Symmetric risk measures quantify the dispersion of returns around the central point of the distribution, namely the mean. Two common and related symmetric risk measures are the standard deviation (also known as volatility in the finance literature) and variance, which is the square of the standard deviation. The more dispersed an asset’s returns are around the mean, the riskier is that asset according to these symmetric risk measures. This is because a wider spread entails a higher probability of bad outcomes – those returns that fall into the left side of the distribution – as shown in the following diagram.

The distribution which is more spread out has a higher standard deviation (denoted by the Greek symbol, sigma) and thus has greater symmetric risk.

Symmetrical risk measures are popular because they simply the math. However, they don’t tell us the probability of disastrous outcomes that occur in extreme regions of the left tail. Experts therefore turn to explicit measures of left tail risk. Two widely used measures of left-tail risk are Value-at-Risk (VAR) and Expected Shortfall Risk (ES). They are explained below.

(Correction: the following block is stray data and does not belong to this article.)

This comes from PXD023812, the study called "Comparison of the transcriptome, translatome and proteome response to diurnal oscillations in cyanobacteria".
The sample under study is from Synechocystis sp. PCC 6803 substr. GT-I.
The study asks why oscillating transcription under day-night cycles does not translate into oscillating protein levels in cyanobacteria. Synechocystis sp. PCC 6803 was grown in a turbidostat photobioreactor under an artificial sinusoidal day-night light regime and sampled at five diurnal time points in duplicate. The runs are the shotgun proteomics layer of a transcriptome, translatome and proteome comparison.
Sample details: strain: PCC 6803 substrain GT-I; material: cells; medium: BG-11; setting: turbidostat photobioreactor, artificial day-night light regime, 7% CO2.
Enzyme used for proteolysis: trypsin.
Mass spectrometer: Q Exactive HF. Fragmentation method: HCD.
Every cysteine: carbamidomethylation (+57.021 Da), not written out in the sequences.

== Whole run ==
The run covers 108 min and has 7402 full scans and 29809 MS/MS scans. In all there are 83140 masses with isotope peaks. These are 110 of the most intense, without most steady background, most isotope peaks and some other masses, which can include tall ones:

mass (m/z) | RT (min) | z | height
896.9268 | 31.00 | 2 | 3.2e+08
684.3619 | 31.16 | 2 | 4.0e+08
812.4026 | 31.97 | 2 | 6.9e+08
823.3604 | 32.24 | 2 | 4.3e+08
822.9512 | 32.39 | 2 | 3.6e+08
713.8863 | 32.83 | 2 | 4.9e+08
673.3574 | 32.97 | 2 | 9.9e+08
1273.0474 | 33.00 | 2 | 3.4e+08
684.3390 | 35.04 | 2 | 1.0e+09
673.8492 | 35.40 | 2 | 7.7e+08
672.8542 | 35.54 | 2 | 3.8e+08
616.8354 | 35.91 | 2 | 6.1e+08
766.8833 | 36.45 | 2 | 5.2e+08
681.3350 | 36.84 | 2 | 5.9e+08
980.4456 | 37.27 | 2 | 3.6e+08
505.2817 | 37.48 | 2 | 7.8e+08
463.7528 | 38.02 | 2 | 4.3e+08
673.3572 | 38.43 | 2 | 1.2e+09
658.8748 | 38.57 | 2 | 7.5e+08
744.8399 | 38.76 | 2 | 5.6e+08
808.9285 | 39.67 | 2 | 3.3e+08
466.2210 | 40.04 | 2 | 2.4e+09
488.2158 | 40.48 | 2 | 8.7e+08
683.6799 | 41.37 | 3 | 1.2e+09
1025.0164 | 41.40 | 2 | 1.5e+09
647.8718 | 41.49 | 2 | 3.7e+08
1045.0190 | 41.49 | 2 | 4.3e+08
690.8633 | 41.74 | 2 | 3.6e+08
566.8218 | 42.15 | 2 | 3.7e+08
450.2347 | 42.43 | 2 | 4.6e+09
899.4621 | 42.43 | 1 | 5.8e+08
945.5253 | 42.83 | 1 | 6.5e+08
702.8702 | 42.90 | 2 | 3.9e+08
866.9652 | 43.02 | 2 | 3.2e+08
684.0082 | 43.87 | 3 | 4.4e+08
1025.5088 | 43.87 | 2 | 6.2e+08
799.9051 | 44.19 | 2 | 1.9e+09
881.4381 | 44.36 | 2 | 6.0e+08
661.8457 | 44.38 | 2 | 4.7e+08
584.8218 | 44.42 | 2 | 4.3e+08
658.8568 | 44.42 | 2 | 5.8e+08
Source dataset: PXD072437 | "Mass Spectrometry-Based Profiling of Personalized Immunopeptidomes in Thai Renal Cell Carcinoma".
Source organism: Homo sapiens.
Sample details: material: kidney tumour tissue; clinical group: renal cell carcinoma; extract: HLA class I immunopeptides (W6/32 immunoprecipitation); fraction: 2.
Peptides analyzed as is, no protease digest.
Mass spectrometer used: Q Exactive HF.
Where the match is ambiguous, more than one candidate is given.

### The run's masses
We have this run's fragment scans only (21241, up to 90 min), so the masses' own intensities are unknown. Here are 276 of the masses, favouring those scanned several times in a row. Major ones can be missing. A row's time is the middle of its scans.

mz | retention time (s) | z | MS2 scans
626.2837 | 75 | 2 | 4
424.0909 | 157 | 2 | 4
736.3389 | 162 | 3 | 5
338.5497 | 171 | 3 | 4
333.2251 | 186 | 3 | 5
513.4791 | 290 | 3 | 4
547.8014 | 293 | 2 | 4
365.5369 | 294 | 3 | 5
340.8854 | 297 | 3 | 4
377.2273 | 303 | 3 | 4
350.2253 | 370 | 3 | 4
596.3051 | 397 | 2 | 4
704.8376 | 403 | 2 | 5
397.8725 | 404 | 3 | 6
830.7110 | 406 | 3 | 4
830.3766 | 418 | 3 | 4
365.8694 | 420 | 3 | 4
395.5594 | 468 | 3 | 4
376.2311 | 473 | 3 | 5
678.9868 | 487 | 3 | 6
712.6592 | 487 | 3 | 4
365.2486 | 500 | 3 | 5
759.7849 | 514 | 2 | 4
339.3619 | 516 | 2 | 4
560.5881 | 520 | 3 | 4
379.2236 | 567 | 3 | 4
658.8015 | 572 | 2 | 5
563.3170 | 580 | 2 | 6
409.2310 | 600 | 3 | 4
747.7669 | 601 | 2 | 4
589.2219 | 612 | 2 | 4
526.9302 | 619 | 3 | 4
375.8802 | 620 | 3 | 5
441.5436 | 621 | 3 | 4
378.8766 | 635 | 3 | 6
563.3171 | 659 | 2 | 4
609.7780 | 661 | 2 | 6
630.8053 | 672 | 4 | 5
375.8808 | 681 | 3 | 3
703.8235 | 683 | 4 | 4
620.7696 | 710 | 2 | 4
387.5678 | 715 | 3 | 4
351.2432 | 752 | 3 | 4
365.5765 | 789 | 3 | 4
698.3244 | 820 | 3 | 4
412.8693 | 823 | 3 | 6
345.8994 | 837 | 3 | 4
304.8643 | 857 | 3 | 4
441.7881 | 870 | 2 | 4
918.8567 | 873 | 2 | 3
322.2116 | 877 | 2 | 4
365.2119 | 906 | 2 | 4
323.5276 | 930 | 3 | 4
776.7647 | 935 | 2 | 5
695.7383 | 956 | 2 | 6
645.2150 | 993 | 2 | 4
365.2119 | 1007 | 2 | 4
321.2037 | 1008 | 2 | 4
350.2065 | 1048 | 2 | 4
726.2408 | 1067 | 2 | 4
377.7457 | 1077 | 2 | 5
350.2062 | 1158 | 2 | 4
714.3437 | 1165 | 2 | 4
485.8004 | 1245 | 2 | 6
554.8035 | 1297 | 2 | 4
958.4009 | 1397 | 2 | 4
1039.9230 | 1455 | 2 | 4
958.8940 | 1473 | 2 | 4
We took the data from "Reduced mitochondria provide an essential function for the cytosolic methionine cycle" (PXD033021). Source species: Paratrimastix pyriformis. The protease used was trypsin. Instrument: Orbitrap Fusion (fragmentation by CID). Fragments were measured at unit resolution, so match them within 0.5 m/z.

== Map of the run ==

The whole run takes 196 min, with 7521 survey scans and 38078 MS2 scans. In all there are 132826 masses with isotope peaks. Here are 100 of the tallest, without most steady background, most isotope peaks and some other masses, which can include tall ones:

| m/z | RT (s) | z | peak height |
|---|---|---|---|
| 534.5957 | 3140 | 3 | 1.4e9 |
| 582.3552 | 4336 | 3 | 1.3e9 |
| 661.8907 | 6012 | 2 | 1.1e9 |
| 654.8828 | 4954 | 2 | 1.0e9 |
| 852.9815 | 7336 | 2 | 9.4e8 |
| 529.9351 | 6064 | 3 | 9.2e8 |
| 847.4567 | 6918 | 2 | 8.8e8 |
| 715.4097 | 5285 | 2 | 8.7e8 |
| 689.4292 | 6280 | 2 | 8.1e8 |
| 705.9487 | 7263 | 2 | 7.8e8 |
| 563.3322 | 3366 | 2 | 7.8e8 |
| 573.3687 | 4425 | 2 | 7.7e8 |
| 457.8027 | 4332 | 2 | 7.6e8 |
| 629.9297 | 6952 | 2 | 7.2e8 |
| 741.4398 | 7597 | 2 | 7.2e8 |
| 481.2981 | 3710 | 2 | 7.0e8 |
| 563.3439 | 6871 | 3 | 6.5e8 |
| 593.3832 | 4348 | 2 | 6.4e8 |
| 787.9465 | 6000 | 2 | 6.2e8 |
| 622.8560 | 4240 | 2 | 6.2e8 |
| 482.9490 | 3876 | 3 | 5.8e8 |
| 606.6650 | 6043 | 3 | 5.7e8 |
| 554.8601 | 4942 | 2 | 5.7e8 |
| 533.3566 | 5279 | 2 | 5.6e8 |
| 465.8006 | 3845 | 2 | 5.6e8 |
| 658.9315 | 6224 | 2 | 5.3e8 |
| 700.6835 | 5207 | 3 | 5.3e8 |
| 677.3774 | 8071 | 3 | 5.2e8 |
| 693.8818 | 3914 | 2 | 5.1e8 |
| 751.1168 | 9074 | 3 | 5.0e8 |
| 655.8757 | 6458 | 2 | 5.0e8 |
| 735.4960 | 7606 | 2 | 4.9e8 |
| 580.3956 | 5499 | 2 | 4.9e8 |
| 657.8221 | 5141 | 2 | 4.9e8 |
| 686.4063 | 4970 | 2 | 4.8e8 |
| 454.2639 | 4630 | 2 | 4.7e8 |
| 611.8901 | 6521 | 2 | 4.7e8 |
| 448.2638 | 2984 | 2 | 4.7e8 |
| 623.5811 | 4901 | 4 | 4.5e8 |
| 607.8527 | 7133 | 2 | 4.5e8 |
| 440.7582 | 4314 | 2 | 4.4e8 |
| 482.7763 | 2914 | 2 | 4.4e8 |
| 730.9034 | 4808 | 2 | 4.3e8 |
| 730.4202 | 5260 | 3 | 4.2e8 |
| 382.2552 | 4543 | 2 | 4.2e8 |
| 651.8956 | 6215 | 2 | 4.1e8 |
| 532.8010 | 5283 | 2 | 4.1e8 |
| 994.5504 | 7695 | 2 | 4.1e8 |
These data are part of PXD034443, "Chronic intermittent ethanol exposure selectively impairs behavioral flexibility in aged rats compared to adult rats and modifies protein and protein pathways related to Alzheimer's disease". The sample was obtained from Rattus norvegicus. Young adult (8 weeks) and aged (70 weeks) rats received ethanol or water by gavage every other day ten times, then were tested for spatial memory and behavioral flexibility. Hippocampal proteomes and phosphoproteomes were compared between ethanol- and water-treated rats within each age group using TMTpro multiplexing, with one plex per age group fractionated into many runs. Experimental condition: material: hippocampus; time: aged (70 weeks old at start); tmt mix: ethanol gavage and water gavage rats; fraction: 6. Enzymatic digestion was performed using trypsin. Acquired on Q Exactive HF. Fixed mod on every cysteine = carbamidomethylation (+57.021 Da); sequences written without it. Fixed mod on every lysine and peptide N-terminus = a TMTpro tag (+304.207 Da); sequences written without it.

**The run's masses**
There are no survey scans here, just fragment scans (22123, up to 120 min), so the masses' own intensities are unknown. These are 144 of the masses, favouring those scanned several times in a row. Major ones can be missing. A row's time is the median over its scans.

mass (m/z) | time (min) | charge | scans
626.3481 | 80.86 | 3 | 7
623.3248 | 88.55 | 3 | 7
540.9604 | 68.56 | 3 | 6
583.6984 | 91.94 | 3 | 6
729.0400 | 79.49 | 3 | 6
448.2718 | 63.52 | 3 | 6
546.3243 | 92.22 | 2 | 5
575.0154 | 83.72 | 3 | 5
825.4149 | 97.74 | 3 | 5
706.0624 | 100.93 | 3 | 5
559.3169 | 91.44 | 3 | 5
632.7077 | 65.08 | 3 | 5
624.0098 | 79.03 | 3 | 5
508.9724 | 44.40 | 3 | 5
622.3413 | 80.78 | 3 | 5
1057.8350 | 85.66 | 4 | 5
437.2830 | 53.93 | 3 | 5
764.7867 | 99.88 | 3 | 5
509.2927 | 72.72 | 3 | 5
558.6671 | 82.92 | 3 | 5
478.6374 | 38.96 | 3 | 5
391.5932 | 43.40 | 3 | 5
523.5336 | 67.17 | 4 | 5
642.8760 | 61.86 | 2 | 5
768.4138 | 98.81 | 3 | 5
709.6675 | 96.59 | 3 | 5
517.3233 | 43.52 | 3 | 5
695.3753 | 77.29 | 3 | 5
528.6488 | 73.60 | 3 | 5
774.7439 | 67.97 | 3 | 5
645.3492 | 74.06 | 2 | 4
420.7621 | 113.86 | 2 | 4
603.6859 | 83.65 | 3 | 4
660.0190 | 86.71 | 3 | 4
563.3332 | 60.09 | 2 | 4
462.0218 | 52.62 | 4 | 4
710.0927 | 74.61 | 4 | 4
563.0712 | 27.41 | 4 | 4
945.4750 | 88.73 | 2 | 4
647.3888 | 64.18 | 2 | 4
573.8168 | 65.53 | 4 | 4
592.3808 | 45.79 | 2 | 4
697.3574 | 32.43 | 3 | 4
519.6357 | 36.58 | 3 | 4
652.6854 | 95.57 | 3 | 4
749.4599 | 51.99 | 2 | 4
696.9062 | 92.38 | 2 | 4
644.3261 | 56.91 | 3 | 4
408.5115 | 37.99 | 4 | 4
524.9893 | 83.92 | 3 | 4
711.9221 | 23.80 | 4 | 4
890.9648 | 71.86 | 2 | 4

Quantifying Tail Risk

I will use the letter K to denote an investment period. K may be as short as one day, or it could span longer periods. So, for a one-year time horizon, K is 365 days, for a ten-year horizon, it is 3,650 days and so on. K >> 1 day is my focus.

Let t denote today. The K-day VAR calculated today quantifies the risk going forward from tomorrow (day t+1) to day t+K. It can be written as follows:

where \sigma_{PF} is the volatility (standard deviation) of the portfolio’s returns, and {\Phi_{p}}^-1 is the inverse of the cumulative density function of the standard normal distribution, N(0,1). This is just the familiar bell-shaped distribution centred at 0 (since daily stock returns are close to zero).